“Janessa Marie Warner.”
With a smile she thought would never fade, Janessa walked confidently up the steps. She glided across the stage, pausing long enough to shake hands with Dr. Todd Marks, President of Indiana Wesleyan University. She accepted his congratulations and held tight to the maroon folder he handed her. This was it. Her degree. The little piece of paper she had worked hard for, had lived the past four years for. No, she had lived for God these last four years. That folder and the piece of paper it proudly displayed just represented His will for her life.
No amount of hard work and sacrifice on her part would have meant anything if God was not in it all.
She reached the edge of the stage, having shaken hands with a few other members of university faculty. She looked up and said, “Thank You, Father,” before descending the steps and rejoining her classmates.
Garrett Shepherd was on his feet, cheering louder than anyone else as he watched Janie walk across the stage. The maroon and gray tassel on his mortarboard cap slapped him in the face as he whooped and clapped. Not that he cared. He was so proud of her. In a lot of ways, her graduation meant more to him than his own. He knew how hard this had been for her, how much pressure she had felt to get to this day. And today she was being rewarded for her hard work.
His parents had made a lot of sacrifices for Garrett and his twin sister Graceyn to get through Indiana Wesleyan. There were times when he wondered if they were sorry about that, if they thought they had wasted their money—especially when they saw his grades some semesters. There had been moments in the first two years when even Garrett thought Mom and Dad could have found better uses for their money, investments that would have given a better return. Staring at Janessa Warner as she slid across the stage, smiling from ear to ear, Garrett was grateful he had stayed in school, grateful for the sacrifices his parents had made.
When Janie had cleared the stage, he reached beneath his own maroon gown. He had to check his pocket again, to be sure that little box was still there. A smile spread across his face and he touched the soft velvet. Janessa had said her happiest day would be when she finished college.
Garrett hoped that he would be able to make it just a little more memorable for her.
Tears spilled out of Kerri Warner’s eyes as she clapped for her daughter. A shout of, “Way to go, Janie!” followed by a long, shrill whistle filled her ears. Kerri giggled at the unbridled enthusiasm her 12-year-old showed. From the corner of her eye, she could see her husband Tim place a hand on young Natalie’s shoulder. Kerri turned him.
“Let her cheer,” Kerri said gently. She wrapped one arm around Natalie’s shoulders, pulling her daughter close to her side. She smiled up at her husband. “It’s a day for celebration. She’s proud of her big sister. And so am I.”
“Do you think I’m not?” Tim asked. Kerri studied his normally reserved face. His eyes were full of pride and full of tears, tears she knew better than to think he would be shedding in public. “But that doesn’t mean that we have to draw attention to ourselves.”
Kerri smiled up at him. She would have expected nothing less from Tim. He had surpassed her expectations in so many ways over the years. At times his serious, reserved nature had annoyed her. Yet he was exactly what she had needed in her life. He’d kept her from making too many impulsive decisions in her life. Kerri’s gaze turned back to the stage at the front of the auditorium. Janessa was walking down the steps and returning to her seat as cheers for the next graduate rose up.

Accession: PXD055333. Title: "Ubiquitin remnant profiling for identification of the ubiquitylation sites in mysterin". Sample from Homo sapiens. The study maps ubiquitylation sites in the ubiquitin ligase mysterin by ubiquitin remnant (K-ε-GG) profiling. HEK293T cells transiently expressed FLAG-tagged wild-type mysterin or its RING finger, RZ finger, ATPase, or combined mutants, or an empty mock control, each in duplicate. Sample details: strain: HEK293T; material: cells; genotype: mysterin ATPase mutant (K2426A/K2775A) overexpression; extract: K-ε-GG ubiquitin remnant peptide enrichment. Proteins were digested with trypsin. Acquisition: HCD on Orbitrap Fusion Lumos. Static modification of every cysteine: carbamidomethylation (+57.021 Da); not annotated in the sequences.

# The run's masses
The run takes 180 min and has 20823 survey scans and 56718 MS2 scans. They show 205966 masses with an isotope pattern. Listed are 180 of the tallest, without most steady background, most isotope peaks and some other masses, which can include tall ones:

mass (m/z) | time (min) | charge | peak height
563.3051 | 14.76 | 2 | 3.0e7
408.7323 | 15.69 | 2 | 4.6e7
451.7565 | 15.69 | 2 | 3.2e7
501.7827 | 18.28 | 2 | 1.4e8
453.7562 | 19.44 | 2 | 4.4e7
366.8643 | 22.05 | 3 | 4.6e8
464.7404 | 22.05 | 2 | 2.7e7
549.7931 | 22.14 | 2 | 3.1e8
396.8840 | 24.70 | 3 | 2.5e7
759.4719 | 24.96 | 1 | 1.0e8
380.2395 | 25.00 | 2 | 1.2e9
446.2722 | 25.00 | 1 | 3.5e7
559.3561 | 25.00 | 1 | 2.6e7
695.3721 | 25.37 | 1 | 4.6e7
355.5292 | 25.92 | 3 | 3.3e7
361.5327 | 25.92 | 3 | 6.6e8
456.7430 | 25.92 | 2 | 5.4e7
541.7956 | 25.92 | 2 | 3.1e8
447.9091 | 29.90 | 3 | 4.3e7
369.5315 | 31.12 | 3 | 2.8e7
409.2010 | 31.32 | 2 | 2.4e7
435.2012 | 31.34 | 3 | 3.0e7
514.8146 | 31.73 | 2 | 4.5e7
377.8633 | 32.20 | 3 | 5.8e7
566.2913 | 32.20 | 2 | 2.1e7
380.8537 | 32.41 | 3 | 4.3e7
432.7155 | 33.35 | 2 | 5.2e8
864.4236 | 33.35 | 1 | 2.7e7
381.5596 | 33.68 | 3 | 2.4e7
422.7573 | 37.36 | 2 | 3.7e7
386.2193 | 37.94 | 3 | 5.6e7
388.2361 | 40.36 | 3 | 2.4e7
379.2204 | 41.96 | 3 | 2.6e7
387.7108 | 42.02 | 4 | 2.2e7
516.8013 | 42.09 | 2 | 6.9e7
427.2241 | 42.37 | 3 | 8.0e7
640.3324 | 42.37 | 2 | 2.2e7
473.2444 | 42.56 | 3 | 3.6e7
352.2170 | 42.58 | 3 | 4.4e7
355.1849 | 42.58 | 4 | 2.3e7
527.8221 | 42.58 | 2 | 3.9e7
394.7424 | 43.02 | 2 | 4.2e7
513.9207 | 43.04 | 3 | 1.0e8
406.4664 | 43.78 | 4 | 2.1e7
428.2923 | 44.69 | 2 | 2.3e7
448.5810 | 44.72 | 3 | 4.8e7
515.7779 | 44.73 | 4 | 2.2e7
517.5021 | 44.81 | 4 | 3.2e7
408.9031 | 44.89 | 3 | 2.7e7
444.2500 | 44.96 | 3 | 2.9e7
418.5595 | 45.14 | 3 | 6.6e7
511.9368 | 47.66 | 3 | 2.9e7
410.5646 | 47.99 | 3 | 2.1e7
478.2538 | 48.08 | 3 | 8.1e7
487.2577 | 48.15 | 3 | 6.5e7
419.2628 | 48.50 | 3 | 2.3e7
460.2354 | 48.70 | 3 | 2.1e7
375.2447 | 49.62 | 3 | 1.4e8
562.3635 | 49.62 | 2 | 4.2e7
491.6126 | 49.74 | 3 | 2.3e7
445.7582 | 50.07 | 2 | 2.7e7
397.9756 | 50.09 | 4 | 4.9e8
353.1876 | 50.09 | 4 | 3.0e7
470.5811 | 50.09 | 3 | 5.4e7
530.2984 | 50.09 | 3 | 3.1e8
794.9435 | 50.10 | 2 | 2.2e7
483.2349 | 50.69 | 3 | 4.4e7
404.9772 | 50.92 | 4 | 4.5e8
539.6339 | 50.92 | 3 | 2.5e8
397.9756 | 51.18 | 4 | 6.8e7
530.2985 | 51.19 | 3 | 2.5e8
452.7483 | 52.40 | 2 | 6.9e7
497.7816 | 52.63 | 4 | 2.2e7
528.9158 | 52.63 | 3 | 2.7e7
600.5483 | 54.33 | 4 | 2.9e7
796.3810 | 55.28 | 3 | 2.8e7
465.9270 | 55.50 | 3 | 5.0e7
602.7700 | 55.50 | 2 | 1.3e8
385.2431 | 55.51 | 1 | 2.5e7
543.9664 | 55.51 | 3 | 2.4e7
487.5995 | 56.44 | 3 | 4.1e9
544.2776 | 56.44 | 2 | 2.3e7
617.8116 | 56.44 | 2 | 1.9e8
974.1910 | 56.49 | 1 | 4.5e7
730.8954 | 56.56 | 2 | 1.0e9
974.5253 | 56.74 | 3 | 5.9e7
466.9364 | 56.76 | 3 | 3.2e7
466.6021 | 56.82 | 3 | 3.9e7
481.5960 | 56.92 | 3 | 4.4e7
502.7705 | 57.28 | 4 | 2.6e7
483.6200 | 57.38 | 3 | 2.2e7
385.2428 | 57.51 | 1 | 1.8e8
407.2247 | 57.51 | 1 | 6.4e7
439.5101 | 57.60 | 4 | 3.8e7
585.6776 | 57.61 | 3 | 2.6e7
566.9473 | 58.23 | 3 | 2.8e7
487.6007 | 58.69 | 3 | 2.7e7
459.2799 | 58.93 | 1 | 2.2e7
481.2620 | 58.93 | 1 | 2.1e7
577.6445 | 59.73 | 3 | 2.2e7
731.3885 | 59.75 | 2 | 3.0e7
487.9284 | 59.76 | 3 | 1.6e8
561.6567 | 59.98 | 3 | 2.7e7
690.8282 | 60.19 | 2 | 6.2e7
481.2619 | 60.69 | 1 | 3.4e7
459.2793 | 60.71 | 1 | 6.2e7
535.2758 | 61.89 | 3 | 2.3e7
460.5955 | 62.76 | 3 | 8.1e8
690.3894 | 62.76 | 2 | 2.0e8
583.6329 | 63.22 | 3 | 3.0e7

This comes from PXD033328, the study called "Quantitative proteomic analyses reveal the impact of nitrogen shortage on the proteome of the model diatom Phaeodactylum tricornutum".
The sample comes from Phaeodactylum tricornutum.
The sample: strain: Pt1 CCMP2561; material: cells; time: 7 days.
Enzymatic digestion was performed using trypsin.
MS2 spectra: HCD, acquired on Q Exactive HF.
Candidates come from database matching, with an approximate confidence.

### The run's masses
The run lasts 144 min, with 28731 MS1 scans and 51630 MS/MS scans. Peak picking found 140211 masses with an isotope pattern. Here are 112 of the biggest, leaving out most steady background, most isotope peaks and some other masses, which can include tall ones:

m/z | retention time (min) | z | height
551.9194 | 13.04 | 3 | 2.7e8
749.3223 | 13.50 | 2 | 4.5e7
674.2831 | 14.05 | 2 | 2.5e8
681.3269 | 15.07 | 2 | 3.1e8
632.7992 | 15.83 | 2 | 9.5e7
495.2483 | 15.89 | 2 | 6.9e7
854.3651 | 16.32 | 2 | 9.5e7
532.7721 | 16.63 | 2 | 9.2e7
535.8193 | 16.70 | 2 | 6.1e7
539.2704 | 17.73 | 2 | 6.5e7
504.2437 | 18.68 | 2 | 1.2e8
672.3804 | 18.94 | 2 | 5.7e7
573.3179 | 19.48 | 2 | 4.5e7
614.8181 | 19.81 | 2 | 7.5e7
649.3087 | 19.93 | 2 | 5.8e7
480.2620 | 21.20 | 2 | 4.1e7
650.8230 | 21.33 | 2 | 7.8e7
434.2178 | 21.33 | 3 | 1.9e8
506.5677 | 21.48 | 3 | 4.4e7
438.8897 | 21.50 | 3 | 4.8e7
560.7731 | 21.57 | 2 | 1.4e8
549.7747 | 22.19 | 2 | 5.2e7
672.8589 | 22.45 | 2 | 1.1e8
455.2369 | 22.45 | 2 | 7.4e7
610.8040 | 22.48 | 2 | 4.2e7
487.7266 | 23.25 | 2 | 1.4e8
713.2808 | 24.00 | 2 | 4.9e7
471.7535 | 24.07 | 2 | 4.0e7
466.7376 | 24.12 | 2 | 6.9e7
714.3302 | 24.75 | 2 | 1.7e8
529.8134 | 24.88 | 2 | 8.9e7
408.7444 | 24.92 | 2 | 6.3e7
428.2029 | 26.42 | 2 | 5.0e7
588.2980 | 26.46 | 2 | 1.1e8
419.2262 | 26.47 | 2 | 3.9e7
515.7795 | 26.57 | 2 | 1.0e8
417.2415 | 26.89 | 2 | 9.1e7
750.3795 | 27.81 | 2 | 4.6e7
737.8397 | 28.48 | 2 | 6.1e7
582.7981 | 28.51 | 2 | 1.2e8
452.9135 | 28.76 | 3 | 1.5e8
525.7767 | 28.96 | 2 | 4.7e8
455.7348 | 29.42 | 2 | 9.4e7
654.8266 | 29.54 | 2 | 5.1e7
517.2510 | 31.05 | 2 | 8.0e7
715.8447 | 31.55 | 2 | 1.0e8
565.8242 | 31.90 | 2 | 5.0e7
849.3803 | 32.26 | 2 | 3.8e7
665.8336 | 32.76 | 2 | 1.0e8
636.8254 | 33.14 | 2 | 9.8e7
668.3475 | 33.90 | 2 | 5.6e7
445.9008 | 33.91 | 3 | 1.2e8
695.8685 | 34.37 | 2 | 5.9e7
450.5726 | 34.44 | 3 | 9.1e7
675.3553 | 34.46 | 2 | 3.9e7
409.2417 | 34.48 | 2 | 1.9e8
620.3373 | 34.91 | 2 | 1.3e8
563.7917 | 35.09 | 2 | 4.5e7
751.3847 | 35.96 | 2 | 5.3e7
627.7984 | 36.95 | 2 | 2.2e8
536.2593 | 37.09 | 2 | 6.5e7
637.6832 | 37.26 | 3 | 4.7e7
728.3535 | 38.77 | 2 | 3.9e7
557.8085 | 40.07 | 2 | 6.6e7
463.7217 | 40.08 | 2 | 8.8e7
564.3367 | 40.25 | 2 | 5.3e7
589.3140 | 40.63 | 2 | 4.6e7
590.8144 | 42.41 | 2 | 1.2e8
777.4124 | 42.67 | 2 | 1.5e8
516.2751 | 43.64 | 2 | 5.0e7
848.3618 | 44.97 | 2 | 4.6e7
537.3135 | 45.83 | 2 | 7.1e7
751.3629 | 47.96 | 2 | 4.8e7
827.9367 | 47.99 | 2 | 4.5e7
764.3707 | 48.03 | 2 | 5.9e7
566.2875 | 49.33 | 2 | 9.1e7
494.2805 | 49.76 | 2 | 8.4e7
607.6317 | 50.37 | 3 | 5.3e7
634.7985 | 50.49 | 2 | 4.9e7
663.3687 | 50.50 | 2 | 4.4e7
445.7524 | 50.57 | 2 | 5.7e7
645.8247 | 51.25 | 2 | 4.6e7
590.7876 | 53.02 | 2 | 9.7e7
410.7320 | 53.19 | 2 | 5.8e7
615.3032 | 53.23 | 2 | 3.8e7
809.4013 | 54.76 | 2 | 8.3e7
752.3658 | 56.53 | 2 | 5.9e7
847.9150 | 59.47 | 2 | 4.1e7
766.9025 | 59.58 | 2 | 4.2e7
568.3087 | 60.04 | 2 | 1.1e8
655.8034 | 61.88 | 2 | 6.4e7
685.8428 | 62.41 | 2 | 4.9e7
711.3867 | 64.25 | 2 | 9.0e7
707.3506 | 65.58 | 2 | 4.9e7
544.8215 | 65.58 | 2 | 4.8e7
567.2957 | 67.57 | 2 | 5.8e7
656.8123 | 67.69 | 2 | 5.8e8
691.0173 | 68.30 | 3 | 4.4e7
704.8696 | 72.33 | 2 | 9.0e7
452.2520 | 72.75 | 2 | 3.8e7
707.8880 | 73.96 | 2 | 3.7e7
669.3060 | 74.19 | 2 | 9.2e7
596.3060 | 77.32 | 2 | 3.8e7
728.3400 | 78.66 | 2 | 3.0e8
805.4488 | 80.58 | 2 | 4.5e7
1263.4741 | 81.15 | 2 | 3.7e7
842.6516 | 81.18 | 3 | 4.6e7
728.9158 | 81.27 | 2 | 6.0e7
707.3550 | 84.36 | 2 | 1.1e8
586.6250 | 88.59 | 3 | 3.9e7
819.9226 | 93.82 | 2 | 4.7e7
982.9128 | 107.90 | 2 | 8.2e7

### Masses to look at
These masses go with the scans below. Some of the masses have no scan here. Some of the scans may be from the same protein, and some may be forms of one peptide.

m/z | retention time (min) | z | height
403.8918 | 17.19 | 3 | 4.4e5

That girl was one reason to be thankful for Tim’s level-headed ways. Kerri couldn’t imagine Janessa getting so far in life—becoming a college graduate, with a real future in front of her!—had she been raised alone by a headstrong, often flighty mother. God sure knew what He was doing by bringing Kerri and Tim together.
Sometimes, she couldn’t help wishing He had brought them together sooner.
She shook her head, pushing those thoughts aside, forcing her focus to remain on the bright smile of her eldest daughter. No reason to question God’s ways and God’s timing. He’d blessed her in more ways than she could count.
Kerri prayed for those blessings to continue.
Janessa turned toward the sound and smile. Garrett Shepherd—the brother of her roommate and Janessa’s boyfriend of nearly two years—was waving for her attention and walking toward her. The graduation ceremony had just ended, and graduates crowded the area, looking for their families. Janessa worked her way through the crowd of maroon caps and gowns until she was at Garrett’s side. He wrapped his arms around her waist and spun her in the air, causing Janessa to giggle.
“We did it,” Garrett said. He kissed the tip of her nose and sat Janessa carefully back on the ground. “Can you believe that we just finished college?”
Janessa held her cap in place, stumbling slightly to get her footing. She was not used to the high heels her mother had insisted she wear that day. “For now,” she said. “But you still have a way to go until you get that law degree.”
“Aw, can’t you just let me celebrate this for a while before I have to think about going back?”
She laughed. “Fine, I’ll let you have a little break. But I am so proud of you. I am so sick of school. I can’t imagine having four years left.”
“But I know I am doing what God wants,” Garrett said. “As much as I would like to stop now, I know that He has something better in store for me later.”